The Unconquered Mountain: Gangkhar Puensum
Move over, Everest: Bhutan’s Gangkhar Puensum is the highest mountain in the country, and the highest unclimbed mountain in the world. Rising high 7,570 metres (24,836 feet) high, its name means ‘White Peak of the Three Spiritual Brothers’. As a matter of fact, due to spiritual beliefs, climbing mountains in Bhutan higher than 6,000 metres is prohibited. Mountain peaks are considered the sacred homes of protective deities and spirits. Since 2003, no mountaineering of any kind has been allowed within Bhutan.
It’s Real and It’s Spectacular: The Blue Poppy
No, it’s not an opium-producing poppy, but it is a mythical one: the mesmerizing and hypnotically blue poppy, Meconopsis gakyidiana, was once believed to be a legend, as it’s notoriously difficult to spot in its natural habitat. Rare and endangered, its seeds take about two to three years to bloom, and it flowers only once, after which it seeds and dies.
The Bhutanese blue poppy blooms only after the heavy monsoon season and thrives in the rarefied air, the freezing soils, and extreme conditions of altitudes above 10,000 feet. This massive plant can grow to two feet tall, and the flowers are spectacular, about four to five inches in diameter! It’s also notoriously finicky to grow at low altitudes and warmer climes, making it a garden enthusiast’s holy grail.
No Smokes, Please, We’re Bhutanese
Another intriguing fact about Bhutan: it is the only country that has banned the sale and production of tobacco, and not without controversy. Therefore, you will rarely see an overt public display of smoking in the country. If you are a smoker, the best way to go about it is to ask your guide where you can smoke (they’ll probably point you to a discreet area; people also just use the balconies of their hotel rooms). If you are looking for cigarettes, they can be purchased on the black market, but are not of high quality (inexpensive Indian cigarettes are what’s generally available). Foreigners are allowed to bring in no more than 200 cigarettes into the country, but you will be subject to customs fees.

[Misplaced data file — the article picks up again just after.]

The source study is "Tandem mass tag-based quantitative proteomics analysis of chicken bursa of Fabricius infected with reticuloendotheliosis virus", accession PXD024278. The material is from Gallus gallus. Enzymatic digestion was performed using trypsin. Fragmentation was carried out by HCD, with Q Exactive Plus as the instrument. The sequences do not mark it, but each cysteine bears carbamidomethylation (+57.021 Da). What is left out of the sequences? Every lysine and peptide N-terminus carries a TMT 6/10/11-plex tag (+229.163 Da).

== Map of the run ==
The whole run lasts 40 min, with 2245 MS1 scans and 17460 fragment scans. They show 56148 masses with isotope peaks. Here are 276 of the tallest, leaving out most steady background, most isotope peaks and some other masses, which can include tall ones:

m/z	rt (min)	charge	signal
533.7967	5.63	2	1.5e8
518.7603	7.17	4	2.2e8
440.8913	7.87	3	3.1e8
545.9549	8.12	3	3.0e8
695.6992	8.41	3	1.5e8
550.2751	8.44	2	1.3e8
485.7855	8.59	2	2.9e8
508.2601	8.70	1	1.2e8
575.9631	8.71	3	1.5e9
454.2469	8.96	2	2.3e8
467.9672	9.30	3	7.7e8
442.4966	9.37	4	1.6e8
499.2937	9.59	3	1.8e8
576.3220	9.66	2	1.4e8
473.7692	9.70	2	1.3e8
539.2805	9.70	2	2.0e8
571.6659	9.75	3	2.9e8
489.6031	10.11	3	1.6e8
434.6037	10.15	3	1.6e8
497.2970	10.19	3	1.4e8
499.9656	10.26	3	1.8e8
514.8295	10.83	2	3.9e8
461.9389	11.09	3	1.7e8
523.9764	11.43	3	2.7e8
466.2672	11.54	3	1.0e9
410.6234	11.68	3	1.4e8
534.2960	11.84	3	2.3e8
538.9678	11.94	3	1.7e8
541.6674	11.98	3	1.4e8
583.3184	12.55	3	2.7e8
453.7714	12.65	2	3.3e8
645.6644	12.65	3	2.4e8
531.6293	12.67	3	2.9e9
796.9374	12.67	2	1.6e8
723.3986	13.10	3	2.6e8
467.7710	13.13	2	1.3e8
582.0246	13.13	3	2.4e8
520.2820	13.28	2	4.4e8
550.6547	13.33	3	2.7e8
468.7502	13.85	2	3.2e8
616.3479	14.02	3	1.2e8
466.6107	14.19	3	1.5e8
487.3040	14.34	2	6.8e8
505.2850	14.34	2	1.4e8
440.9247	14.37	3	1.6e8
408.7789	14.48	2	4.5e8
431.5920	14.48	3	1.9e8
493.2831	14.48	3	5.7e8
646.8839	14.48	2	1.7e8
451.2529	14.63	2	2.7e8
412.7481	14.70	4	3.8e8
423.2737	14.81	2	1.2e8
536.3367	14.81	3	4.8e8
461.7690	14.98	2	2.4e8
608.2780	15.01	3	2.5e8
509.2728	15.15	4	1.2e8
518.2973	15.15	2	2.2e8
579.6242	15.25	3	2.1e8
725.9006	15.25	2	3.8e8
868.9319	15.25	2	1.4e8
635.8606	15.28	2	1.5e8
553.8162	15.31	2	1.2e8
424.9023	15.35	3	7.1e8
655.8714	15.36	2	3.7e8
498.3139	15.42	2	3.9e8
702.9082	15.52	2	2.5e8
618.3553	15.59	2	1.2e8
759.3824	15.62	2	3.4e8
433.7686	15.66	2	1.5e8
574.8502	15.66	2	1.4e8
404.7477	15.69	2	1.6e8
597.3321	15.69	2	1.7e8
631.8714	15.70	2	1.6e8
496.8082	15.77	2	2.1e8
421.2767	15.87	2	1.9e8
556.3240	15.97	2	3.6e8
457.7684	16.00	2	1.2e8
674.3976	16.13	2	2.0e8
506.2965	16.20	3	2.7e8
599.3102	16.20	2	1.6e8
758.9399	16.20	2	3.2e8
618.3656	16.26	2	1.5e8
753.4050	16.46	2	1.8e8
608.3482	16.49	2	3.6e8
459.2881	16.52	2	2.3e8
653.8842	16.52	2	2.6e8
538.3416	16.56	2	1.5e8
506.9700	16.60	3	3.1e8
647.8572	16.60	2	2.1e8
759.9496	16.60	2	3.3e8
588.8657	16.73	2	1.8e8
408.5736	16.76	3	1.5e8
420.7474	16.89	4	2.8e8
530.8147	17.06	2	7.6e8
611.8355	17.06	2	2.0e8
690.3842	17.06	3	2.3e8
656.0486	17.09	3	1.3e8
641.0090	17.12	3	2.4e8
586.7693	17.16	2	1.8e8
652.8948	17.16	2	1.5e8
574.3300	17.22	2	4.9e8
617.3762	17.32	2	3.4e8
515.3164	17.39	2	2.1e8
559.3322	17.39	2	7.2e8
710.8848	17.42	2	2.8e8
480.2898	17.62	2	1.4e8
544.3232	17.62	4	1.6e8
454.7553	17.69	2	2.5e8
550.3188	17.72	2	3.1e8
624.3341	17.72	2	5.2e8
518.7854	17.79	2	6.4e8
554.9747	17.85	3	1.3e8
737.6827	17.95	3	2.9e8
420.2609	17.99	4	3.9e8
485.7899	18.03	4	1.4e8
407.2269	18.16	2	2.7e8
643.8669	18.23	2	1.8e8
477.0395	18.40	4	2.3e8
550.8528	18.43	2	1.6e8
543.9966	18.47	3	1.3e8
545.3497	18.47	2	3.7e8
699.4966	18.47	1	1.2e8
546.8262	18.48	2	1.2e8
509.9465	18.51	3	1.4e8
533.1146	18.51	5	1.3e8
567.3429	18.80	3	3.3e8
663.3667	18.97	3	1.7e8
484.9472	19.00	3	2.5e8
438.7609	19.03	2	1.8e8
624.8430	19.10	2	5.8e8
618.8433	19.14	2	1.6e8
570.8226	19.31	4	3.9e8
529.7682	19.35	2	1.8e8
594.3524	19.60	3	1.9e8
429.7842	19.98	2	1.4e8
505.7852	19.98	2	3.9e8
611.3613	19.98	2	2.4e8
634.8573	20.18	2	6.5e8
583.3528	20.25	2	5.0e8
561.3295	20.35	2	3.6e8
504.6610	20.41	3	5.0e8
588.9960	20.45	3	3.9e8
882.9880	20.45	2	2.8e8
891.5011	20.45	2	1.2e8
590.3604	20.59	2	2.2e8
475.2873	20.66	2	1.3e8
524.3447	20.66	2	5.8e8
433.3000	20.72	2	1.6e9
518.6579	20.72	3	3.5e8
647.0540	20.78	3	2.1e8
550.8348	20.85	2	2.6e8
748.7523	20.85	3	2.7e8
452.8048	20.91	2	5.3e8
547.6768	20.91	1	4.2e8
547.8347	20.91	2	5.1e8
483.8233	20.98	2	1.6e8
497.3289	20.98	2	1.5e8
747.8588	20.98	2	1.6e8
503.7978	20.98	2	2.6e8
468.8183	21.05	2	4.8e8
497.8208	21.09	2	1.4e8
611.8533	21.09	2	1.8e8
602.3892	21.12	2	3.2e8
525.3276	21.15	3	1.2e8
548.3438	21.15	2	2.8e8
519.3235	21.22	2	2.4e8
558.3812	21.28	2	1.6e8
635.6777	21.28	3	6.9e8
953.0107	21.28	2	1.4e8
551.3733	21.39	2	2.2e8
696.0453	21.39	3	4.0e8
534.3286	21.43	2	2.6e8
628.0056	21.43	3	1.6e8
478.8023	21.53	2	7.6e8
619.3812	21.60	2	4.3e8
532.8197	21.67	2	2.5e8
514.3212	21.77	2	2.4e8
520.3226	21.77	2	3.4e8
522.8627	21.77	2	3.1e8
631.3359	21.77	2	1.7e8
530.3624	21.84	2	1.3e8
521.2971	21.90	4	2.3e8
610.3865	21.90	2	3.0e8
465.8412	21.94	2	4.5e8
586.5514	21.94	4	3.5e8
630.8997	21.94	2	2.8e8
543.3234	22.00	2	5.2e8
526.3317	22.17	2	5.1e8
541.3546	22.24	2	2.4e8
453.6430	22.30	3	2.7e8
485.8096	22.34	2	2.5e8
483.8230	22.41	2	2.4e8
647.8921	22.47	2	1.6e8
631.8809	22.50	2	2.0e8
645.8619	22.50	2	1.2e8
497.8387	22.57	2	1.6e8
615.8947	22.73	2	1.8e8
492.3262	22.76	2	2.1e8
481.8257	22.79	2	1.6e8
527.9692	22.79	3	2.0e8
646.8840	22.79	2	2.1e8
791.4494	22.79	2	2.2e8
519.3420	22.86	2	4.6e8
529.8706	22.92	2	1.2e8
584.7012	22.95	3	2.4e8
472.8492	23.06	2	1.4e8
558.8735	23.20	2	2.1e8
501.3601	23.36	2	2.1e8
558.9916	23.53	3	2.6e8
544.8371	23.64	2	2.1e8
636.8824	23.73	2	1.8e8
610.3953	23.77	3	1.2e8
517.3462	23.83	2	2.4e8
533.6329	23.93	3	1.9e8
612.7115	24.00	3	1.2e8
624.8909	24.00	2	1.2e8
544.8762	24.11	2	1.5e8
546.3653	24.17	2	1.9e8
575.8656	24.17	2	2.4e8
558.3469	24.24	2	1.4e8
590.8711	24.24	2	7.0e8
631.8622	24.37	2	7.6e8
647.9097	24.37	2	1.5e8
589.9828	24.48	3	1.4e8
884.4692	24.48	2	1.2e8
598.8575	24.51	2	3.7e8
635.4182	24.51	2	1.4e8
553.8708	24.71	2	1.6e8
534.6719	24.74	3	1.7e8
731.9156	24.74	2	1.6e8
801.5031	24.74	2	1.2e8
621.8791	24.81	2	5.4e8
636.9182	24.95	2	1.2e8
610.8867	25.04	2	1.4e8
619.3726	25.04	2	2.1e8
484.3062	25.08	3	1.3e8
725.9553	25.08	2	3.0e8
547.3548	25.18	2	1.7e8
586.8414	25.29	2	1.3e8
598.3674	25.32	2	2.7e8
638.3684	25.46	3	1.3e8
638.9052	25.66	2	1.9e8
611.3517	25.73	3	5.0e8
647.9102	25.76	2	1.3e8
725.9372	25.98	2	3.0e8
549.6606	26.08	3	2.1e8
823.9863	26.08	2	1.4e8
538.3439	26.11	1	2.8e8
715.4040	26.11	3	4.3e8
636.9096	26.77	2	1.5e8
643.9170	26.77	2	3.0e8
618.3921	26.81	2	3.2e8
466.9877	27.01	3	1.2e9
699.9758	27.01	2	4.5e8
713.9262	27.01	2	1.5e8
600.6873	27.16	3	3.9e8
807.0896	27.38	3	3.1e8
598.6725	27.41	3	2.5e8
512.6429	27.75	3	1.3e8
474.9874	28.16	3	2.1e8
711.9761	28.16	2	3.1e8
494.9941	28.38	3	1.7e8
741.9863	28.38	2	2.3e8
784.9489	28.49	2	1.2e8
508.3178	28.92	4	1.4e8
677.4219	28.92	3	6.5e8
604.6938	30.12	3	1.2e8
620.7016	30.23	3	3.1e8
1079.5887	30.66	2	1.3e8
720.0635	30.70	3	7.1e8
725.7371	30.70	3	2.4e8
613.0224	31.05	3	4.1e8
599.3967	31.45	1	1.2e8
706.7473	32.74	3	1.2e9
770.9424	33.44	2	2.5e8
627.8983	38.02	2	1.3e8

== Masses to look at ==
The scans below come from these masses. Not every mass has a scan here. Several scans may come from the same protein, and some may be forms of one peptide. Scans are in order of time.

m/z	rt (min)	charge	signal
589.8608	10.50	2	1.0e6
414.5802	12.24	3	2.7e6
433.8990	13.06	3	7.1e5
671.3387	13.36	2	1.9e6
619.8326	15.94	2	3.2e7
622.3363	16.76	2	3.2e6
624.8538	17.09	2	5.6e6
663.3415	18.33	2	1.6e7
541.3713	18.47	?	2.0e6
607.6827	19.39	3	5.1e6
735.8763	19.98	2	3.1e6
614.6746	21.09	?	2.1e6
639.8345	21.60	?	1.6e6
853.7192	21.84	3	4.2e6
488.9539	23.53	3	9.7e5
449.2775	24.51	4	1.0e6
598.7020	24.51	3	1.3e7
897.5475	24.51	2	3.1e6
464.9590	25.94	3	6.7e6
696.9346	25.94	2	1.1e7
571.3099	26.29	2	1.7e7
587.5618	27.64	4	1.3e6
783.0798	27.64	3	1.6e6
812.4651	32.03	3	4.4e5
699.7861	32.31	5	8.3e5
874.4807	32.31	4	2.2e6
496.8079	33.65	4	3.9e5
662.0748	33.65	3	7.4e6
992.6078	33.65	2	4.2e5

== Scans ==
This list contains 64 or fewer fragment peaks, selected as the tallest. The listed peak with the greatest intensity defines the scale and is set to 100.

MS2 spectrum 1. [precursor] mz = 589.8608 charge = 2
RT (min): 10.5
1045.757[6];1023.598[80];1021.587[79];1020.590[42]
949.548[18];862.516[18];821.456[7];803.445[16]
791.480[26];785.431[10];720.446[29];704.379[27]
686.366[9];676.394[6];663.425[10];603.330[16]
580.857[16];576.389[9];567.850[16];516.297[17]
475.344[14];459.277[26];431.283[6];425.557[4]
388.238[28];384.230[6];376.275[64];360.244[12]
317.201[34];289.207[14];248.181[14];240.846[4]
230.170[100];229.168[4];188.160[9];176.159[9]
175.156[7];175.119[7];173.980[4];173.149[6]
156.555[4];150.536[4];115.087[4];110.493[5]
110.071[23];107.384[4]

The Original Bulletproof Drink: Butter Tea
In Himalayan countries such as Nepal, Tibet and Bhutan, it’s common to drink this slightly salty, incredibly rich tea—although the consistency is more like an oily soup—enhanced by nak (that’s a female yak!) butter. The taste is a bit pungent but not unpleasant, although it is certainly an acquired taste for those who have never encountered it.
This protein-rich and salty drink helps provide nourishment and hydration at high altitudes, and is said to help alleviate altitude sickness. The best tea is collected from wild mountain herbs, but otherwise, boiled (not steeped) strong pu-erh tea is used. After the long, strong boil and the churning (or blending) of the butter into the drink, it actually looks a bit purple-tinged. It’s this fatty drink that inspired the ‘bulletproof coffee’ movement in North America. (Who knew?)